Client Alert: Are You Unwittingly Facilitating Ransomware Payments? Take Steps to Help Your Institution Avoid Unintentional OFAC Violations
FinCEN & OFAC Issue Ransomware Guidance
Ransomware incidents continued to make headlines in 2021. In May, Colonial Pipeline suffered a ransomware incident, causing the company to suspend its operations. Millions of motorists on the East Coast were impacted as the shutdown caused widespread gas shortages. Colonial Pipeline ultimately paid a $4.4 million cryptocurrency ransom to the threat actors, a good portion of which was recovered by the Department of Justice.
East Coast commuters and the media were not alone in taking note of increased ransomware attacks. Some well-known companies have suffered widely publicized ransomware attacks, and the Financial Crimes Enforcement Network (FinCEN) and the Office of Foreign Assets Control (OFAC) both issued guidance to financial institutions regarding their roles and responsibilities in facilitating ransomware payments. The takeaway:
Financial institutions may be held responsible for facilitating their clients' payments of ransomware.
Processing ransomware payments is typically a multi-step process that involves at least one depository institution, and one or more entities directly or indirectly facilitating victim payments. Most ransomware schemes involve some form of cryptocurrency, the preferred payment method of ransomware perpetrators. Following the delivery of the ransom demand, a ransomware victim will typically transmit funds via wire transfer, automated clearinghouse, or credit card payment to a cryptocurrency exchange or other third party, in order to purchase the type and amount of cryptocurrency specified by the ransomware perpetrator.
Movement of CVC1 in Ransomware Incidents
Although its role may be relatively limited, a financial institution is potentially liable if the customer ultimately transfers cryptocurrency purchased with funds from the institution to a threat actor on OFAC’s Specially Designated Nationals and Blocked Persons List (SDN List), or to other blocked persons and those covered by comprehensive country or region embargoes. OFAC may impose civil penalties for sanctions violations based on strict liability, meaning that a person subject to U.S. jurisdiction may be held civilly liable, even if such person did not know (or have reason to know) that it engaged in a transaction that was prohibited under sanctions laws and regulations administered by OFAC.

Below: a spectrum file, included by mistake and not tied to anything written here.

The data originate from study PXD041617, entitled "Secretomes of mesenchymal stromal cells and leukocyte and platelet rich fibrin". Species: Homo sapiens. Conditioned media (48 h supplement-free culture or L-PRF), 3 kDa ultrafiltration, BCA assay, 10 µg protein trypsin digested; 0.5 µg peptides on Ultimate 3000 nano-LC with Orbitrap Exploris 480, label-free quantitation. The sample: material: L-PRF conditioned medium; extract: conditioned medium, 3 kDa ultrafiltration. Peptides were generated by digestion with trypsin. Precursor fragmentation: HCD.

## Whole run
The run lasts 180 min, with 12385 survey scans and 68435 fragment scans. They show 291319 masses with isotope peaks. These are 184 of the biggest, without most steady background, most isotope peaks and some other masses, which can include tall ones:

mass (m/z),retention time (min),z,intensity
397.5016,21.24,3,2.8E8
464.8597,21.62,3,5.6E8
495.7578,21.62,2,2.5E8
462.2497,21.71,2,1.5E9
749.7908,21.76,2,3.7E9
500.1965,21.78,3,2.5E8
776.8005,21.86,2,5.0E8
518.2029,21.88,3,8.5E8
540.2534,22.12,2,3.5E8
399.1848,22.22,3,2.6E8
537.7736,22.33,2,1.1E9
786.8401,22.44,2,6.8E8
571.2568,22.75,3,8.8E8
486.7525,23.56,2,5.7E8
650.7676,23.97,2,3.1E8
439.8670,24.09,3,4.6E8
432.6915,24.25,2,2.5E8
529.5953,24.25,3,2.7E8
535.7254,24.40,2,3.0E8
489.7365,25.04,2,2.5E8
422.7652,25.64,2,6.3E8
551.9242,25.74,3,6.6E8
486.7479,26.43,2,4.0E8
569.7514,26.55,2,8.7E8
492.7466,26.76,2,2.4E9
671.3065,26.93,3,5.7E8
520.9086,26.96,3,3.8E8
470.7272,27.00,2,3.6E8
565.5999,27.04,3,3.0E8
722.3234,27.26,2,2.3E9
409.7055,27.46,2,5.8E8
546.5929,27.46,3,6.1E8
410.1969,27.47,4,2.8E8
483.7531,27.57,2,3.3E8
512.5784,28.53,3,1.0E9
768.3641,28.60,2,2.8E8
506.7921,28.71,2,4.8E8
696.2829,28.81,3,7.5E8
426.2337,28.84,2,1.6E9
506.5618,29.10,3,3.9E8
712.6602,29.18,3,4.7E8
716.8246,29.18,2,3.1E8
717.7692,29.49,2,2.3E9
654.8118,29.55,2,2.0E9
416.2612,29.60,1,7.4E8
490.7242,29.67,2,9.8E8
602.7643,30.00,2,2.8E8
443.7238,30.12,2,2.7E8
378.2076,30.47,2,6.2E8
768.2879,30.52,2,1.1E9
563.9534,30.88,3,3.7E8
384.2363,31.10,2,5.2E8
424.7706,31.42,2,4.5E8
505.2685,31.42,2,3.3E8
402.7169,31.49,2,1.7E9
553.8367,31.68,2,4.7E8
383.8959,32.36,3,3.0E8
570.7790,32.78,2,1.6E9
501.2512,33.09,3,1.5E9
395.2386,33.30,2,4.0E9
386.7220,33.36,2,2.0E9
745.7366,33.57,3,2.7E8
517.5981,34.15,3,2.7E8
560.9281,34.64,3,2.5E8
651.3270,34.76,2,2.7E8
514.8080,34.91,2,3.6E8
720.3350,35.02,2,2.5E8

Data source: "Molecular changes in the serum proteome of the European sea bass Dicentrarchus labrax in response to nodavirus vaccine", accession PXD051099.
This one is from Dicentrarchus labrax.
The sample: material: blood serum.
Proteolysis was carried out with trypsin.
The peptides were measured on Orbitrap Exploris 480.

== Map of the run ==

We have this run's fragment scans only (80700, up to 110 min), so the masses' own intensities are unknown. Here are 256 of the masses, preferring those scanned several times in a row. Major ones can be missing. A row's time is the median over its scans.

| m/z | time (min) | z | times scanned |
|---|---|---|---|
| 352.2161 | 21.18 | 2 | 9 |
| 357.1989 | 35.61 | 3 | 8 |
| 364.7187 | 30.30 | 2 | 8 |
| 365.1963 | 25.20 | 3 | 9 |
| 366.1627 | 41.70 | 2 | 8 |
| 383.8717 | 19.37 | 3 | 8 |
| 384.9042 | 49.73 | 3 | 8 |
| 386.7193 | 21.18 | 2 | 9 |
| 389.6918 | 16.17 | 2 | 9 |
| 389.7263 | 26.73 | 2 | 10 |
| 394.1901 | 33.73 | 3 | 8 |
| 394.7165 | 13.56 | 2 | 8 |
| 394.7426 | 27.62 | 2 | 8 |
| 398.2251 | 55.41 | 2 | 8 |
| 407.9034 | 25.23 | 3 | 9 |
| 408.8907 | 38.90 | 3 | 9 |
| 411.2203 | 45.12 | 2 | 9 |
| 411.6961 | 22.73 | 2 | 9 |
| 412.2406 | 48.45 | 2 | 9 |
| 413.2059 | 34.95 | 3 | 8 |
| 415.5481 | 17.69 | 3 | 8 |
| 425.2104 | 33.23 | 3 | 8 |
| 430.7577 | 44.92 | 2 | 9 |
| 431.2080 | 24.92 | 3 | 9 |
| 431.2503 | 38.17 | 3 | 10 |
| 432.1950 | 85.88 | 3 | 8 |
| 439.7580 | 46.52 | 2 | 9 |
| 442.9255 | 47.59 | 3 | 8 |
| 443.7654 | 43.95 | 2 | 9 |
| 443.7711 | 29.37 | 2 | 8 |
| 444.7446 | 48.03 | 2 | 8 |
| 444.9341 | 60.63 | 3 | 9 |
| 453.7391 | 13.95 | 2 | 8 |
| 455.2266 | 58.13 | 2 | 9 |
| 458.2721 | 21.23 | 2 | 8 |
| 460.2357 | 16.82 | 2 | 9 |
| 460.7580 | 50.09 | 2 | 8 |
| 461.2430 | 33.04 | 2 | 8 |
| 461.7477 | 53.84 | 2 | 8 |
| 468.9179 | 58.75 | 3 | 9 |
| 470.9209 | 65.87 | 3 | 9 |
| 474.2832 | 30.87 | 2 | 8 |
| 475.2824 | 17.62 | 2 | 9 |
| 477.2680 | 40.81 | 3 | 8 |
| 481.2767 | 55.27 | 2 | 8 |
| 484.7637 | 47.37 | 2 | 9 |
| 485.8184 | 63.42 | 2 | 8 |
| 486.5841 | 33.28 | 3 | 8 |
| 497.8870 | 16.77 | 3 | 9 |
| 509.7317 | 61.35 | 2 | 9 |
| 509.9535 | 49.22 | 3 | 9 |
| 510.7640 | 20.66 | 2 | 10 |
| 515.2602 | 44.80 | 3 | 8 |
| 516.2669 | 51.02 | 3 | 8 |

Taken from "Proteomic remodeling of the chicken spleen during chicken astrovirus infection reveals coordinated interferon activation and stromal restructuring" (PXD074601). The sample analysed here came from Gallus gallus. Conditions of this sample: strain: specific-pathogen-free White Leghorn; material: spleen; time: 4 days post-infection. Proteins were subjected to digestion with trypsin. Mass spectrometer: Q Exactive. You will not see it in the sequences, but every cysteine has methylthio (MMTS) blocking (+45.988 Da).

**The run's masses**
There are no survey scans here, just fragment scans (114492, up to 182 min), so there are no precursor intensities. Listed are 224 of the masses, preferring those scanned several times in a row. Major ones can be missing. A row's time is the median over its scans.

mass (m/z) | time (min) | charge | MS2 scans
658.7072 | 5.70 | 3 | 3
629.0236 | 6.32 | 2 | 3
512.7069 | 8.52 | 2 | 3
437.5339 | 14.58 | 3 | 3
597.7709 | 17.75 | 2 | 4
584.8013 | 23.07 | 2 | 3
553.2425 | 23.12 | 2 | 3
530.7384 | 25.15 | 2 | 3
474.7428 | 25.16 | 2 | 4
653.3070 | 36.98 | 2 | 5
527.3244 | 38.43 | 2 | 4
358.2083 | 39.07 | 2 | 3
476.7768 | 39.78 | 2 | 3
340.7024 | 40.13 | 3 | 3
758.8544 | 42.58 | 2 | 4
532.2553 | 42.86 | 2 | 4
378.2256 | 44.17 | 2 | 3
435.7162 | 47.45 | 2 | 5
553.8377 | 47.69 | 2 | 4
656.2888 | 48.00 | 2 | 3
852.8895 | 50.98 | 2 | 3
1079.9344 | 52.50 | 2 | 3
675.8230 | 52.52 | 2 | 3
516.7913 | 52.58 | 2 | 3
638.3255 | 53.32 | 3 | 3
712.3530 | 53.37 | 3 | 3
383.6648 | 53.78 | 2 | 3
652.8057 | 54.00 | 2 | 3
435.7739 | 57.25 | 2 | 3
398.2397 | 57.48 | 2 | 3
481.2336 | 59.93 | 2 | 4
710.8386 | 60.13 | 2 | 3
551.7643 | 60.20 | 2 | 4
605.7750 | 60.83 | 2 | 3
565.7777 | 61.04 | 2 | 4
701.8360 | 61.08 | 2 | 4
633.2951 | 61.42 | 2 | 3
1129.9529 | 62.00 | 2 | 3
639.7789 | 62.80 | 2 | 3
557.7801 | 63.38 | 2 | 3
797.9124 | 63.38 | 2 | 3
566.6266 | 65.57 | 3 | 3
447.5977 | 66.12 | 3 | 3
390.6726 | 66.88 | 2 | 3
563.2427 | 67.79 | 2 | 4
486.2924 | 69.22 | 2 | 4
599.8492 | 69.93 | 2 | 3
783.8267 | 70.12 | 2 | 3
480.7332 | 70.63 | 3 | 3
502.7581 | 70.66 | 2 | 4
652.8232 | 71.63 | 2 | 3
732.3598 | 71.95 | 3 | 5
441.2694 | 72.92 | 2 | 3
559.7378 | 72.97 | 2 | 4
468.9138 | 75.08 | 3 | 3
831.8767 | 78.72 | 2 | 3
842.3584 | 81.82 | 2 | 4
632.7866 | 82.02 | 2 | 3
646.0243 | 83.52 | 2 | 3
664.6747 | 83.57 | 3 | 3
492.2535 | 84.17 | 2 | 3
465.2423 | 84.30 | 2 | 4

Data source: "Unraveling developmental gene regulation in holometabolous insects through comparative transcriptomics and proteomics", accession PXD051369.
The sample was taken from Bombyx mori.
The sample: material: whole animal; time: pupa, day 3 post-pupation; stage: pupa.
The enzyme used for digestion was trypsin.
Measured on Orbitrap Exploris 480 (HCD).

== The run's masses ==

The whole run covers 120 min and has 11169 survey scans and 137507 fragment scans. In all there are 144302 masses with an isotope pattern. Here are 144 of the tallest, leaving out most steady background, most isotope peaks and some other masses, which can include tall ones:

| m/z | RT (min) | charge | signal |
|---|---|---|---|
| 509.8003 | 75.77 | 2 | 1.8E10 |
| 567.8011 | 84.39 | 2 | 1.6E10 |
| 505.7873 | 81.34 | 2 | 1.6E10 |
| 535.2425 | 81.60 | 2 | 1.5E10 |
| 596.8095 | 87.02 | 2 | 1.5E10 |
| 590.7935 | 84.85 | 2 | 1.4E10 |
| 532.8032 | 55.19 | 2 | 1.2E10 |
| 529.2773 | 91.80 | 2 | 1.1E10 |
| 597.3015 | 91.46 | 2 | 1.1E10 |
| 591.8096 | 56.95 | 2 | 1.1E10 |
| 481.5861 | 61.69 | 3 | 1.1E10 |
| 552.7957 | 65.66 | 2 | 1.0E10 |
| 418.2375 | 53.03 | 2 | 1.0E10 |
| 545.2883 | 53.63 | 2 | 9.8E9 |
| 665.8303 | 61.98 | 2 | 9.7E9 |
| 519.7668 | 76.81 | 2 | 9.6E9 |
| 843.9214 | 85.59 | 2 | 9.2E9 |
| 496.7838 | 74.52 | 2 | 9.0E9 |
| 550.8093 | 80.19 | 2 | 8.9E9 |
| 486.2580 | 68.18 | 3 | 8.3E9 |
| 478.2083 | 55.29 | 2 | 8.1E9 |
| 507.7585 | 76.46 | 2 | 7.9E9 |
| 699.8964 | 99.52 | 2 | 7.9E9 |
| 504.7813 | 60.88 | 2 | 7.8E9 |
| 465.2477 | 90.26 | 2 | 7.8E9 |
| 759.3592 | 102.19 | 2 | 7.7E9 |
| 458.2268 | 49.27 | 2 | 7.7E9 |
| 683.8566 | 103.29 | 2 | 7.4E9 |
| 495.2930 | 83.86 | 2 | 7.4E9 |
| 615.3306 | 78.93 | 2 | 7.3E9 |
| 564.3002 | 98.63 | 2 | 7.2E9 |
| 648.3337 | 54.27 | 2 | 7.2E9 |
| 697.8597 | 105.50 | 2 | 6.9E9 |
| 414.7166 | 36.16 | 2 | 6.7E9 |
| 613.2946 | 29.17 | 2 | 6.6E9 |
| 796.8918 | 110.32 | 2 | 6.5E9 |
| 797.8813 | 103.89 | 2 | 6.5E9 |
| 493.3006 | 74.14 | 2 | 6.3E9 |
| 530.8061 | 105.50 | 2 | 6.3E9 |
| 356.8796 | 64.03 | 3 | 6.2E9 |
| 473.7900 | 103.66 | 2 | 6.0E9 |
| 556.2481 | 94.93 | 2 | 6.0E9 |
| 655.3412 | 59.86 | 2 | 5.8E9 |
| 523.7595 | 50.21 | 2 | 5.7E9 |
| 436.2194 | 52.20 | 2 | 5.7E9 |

All Banks Should Implement A Risk-Based Compliance Program
OFAC encourages financial institutions and other companies to implement a risk-based compliance program, the existence of which may mitigate any potential civil penalty. When establishing a compliance program, financial institutions should focus on a few key areas, including:
- Training: Advise management and/or the board of directors about potential sanctions risks, and train relevant compliance personnel about ransomware-related threats.
- Policies & Procedures: Create internal policies and procedures that describe: (i) the necessary steps to identify potential ransomware payments; (ii) the information it will collect from the customer; and (iii) how to ensure that sanctioned individuals or entities are not involved. The financial institution should convey its policy to customers, and disseminate the questionnaire to customers suspected of making ransomware payments.
- Reporting: Be prepared to file Suspicious Activity Reports (SARs) or report potential payments to OFAC. When doing so, be cognizant of both the OFAC and FinCEN guidance describing how to prepare and submit such reports.
We Can Help You
The Barack Ferrazzano Financial Institutions Group routinely advises our clients on OFAC and FinCEN regulations and compliance. We have prepared policies, procedures, and questionnaires to address these specific issues, and can help your institution assess its risks and identify potential ransomware payments. If you would like to discuss your ransomware and OFAC compliance program, our attorneys are happy to help.
Justin C. Steffen is a nationally recognized FinTech and cryptocurrency attorney who helps financial institutions navigate the legal and regulatory obstacles to innovation. Justin regularly advises clients on the intersection of technology and the law, including on issues related to cryptocurrency, licensing, and regulation.
John M. Geiringer is a nationally recognized banking attorney who advises financial institutions on regulatory, governance, and investigative matters. John regularly provides focused training sessions to boards and management on a wide range of legal and risk management topics.
1 “CVC” means convertible virtual currency, another term for cryptocurrency. Image Source: FinCEN Advisory FIN-2021-A004, “Advisory on Ransomware and the Use of the Financial System to Facilitate Ransom Payments” (November 8, 2021).